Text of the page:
• 25 women who became pregnant

What were other takeaways?

Through evaluating the behavioral questionnaires the study participants filled out, researchers were also able to come away with these takeaways about individuals who successfully underwent bariatric surgery and kept it off:

Those who started to:

  • Self-weigh weekly
  • Count grams of fat
  • Eat breakfast regularly
  • Eat 3 regular meals per day

Those who no longer:

  • Had problems with loss-of-control eating
  • Snacked between meals
  • Ate when full
  • Ate when not hungry
  • Ate continuously throughout the day
    • Assessed by the question “During the past 6 months, have you had times when you ate continuously during the day or parts of the day without planning what and how much you would eat?”

How can a Stronger U coach help?

Because there’s no way that I could answer all of this myself, Dr. Jessica Bachman answered this very question for us and here’s what she had to say:

“Some of the biggest challenges that individuals face after bariatric surgery are that they have to maintain a new lifestyle that may be drastically different than the one they led before. Food intake will be altered for life if results are to be maintained. Just like anyone else trying to make changes to their eating habits, individuals who have undergone previous bariatric surgeries can benefit from the expertise, support, and accountability that a coach can provide.

While most bariatric surgery centers do have follow up care for at least a few months post-surgery, that care does eventually end and most centers are not able to offer around the clock support like a Stronger U coach can. Need help approaching eating in your everyday life or how to handle an event, a restaurant meal or eating during the holidays? We can help you develop a plan that will honor the requirements based on your surgery and continue your progress towards your goals no matter how long ago that surgery was.”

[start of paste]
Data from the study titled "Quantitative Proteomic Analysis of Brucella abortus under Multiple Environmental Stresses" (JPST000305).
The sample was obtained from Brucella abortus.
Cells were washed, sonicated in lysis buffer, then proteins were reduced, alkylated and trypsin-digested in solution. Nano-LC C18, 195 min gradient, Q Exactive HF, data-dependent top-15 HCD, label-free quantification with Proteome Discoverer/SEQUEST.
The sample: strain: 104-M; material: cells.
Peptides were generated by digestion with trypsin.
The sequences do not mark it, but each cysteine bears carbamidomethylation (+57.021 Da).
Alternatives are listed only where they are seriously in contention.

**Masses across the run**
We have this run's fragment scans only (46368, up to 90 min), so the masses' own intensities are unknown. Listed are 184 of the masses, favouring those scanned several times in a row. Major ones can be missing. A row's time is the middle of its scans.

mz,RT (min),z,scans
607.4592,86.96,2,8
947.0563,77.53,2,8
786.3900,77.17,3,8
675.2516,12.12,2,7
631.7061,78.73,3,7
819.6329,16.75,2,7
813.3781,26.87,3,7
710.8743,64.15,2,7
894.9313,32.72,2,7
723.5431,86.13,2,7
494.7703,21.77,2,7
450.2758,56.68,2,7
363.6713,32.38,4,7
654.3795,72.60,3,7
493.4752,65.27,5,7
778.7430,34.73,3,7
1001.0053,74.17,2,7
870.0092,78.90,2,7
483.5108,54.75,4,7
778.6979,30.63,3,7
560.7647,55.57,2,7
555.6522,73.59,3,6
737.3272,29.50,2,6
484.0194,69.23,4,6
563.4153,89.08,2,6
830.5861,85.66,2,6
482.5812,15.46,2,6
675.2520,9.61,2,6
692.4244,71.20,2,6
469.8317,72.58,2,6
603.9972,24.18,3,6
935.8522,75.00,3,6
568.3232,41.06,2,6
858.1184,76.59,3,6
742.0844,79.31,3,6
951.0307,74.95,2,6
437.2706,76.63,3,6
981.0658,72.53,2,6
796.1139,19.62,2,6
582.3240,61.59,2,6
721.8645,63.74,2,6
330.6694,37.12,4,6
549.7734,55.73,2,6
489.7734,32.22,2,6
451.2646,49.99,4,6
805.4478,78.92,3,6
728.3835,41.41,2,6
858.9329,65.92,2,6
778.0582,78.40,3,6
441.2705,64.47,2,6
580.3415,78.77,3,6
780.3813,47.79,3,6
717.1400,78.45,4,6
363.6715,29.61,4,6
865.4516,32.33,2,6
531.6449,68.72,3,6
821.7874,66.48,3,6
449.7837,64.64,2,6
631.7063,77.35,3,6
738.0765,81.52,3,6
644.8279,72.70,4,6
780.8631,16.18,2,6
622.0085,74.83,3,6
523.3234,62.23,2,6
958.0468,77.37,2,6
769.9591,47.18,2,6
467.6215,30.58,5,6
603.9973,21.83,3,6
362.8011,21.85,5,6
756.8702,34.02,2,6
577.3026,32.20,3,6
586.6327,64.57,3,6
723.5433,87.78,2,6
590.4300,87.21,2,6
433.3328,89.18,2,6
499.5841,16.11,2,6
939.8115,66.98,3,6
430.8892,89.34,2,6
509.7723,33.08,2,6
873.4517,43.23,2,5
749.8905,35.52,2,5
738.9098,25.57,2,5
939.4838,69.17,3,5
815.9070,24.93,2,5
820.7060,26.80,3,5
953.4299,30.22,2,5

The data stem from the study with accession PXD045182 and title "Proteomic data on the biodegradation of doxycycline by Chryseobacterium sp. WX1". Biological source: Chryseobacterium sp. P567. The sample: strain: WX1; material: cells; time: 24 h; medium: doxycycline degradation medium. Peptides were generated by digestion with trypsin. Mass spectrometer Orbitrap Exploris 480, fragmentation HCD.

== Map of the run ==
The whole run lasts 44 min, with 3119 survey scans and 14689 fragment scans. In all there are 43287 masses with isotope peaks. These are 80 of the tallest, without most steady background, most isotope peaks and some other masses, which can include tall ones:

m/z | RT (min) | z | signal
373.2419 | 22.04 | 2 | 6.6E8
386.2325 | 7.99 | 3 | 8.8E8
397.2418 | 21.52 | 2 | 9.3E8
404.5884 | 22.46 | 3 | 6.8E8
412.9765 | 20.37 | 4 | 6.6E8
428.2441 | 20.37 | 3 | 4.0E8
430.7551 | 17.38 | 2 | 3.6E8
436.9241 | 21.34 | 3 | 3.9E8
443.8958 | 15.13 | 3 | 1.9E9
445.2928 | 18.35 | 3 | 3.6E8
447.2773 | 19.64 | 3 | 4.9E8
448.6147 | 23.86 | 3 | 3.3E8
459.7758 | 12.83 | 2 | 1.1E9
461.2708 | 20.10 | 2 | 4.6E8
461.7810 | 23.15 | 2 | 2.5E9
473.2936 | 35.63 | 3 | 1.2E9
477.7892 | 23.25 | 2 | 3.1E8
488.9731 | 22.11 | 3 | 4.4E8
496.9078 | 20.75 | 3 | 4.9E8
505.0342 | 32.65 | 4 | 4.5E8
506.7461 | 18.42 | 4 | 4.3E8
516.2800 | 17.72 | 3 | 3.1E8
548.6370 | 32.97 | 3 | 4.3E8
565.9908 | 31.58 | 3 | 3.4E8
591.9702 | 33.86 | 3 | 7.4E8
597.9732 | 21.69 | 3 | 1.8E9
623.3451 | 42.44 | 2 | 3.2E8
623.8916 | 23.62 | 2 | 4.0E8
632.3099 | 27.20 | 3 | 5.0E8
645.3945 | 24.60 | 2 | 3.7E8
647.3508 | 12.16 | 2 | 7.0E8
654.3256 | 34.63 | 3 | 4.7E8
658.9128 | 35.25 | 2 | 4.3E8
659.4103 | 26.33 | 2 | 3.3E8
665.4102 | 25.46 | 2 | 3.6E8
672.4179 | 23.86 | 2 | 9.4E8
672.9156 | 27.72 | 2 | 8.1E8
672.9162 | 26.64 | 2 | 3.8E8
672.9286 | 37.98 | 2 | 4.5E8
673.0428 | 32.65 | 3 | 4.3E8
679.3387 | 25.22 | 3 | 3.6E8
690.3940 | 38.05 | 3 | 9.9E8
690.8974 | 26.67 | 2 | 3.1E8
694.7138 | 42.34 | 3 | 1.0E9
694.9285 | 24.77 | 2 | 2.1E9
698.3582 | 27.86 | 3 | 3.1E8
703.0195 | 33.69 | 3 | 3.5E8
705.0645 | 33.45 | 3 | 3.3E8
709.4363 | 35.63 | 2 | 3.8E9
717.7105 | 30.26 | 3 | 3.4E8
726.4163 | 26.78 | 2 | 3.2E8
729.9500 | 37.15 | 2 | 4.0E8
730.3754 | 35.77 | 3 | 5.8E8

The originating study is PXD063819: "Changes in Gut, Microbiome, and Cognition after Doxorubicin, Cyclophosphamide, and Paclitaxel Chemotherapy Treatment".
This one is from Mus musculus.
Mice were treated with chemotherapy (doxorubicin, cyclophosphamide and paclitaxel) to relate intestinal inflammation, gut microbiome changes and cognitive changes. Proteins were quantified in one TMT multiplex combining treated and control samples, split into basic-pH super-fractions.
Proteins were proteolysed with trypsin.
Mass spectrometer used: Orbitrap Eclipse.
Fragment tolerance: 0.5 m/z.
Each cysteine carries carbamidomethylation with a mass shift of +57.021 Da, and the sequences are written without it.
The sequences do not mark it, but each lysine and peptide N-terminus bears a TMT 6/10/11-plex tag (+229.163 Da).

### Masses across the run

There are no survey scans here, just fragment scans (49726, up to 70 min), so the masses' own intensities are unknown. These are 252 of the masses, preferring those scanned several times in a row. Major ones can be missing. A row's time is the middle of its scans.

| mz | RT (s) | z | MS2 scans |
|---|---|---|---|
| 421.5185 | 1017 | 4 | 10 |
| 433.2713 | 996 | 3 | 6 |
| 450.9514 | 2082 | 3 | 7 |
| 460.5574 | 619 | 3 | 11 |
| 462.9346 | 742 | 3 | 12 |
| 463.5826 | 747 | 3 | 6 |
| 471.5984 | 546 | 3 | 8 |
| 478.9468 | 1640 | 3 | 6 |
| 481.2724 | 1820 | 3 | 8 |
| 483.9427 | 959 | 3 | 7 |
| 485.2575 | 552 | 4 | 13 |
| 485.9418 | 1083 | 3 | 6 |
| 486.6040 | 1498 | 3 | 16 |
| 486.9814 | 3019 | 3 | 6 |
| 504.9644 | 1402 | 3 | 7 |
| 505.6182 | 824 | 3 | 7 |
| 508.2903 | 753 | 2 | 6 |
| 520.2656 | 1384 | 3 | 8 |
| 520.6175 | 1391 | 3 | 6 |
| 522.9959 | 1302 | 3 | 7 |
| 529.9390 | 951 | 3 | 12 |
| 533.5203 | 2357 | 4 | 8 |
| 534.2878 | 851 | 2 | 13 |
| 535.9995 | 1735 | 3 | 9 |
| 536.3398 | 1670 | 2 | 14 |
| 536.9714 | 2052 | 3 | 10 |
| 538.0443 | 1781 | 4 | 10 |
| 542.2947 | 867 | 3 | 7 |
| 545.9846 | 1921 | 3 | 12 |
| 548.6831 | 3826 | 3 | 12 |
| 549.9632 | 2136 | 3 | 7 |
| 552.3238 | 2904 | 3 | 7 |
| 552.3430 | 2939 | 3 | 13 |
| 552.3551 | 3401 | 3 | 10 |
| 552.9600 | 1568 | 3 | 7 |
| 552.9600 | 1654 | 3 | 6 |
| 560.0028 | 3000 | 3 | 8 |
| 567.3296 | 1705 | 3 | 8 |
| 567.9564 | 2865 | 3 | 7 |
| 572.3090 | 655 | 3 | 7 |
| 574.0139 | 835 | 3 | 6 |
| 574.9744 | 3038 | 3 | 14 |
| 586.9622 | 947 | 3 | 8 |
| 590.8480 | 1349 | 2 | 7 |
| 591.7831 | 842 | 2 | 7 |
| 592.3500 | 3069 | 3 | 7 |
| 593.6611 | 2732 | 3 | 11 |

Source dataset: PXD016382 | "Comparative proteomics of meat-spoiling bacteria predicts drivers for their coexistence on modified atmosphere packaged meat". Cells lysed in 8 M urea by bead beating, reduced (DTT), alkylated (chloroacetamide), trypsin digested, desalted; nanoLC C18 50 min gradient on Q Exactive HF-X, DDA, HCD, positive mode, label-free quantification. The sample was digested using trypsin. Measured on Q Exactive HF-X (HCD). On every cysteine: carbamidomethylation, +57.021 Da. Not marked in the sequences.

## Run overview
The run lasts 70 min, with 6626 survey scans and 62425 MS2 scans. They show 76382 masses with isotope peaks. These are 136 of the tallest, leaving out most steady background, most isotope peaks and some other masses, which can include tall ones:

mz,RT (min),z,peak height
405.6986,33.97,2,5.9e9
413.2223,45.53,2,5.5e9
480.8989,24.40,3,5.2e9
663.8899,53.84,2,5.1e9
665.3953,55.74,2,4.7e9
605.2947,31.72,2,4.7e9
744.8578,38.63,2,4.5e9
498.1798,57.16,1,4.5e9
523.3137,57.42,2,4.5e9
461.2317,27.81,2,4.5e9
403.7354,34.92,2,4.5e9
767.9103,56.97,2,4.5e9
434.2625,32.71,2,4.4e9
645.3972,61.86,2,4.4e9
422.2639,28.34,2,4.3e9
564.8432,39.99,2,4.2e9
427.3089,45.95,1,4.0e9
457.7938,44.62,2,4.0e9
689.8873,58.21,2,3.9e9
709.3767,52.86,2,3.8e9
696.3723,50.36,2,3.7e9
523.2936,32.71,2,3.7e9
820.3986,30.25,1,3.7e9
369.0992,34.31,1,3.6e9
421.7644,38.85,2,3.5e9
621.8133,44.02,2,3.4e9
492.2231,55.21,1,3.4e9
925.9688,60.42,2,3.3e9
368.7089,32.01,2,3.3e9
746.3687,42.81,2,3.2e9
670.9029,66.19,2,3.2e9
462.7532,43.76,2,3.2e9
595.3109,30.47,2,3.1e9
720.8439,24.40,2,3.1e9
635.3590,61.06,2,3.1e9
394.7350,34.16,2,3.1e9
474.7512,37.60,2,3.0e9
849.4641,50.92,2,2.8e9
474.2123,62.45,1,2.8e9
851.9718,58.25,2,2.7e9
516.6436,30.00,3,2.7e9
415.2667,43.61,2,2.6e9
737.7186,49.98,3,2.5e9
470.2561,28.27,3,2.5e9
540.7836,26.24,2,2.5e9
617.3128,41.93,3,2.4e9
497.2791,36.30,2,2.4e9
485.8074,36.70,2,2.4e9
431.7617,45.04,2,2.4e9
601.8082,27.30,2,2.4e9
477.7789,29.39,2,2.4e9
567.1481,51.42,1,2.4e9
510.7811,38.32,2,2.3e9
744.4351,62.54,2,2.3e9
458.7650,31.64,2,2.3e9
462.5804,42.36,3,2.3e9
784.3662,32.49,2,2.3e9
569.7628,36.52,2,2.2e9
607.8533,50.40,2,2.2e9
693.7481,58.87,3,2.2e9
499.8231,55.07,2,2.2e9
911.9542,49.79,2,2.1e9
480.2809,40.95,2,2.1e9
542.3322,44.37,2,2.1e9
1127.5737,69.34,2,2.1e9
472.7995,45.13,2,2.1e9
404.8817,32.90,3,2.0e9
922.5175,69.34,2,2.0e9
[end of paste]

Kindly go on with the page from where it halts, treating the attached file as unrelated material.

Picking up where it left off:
What are the final takeaways?

Bariatric surgery is still new in terms of long-term research since the procedure itself didn’t actually gain real popularity until the 1970’s. But despite the relatively short period of time that we can actually study those who undergo bariatric surgery, we do know that the people who see the greatest success tend to:

  • Keep weekly track of their weight
  • Stopped eating when feeling full
  • Stopped eating continuously throughout the day

There’s no doubt that bariatric surgery is the right choice for a number of people to go through, and for a significant number of people, it has dramatically increased their quality and length of life. However, it’s always important to remember that this is a major surgery that will require a significant lifestyle change. There are still people who get bariatric surgery and don’t see the success that they hoped would come. As with all things, bariatric surgery in itself is not a cure-all.

 

Tanner Baze
Director of Content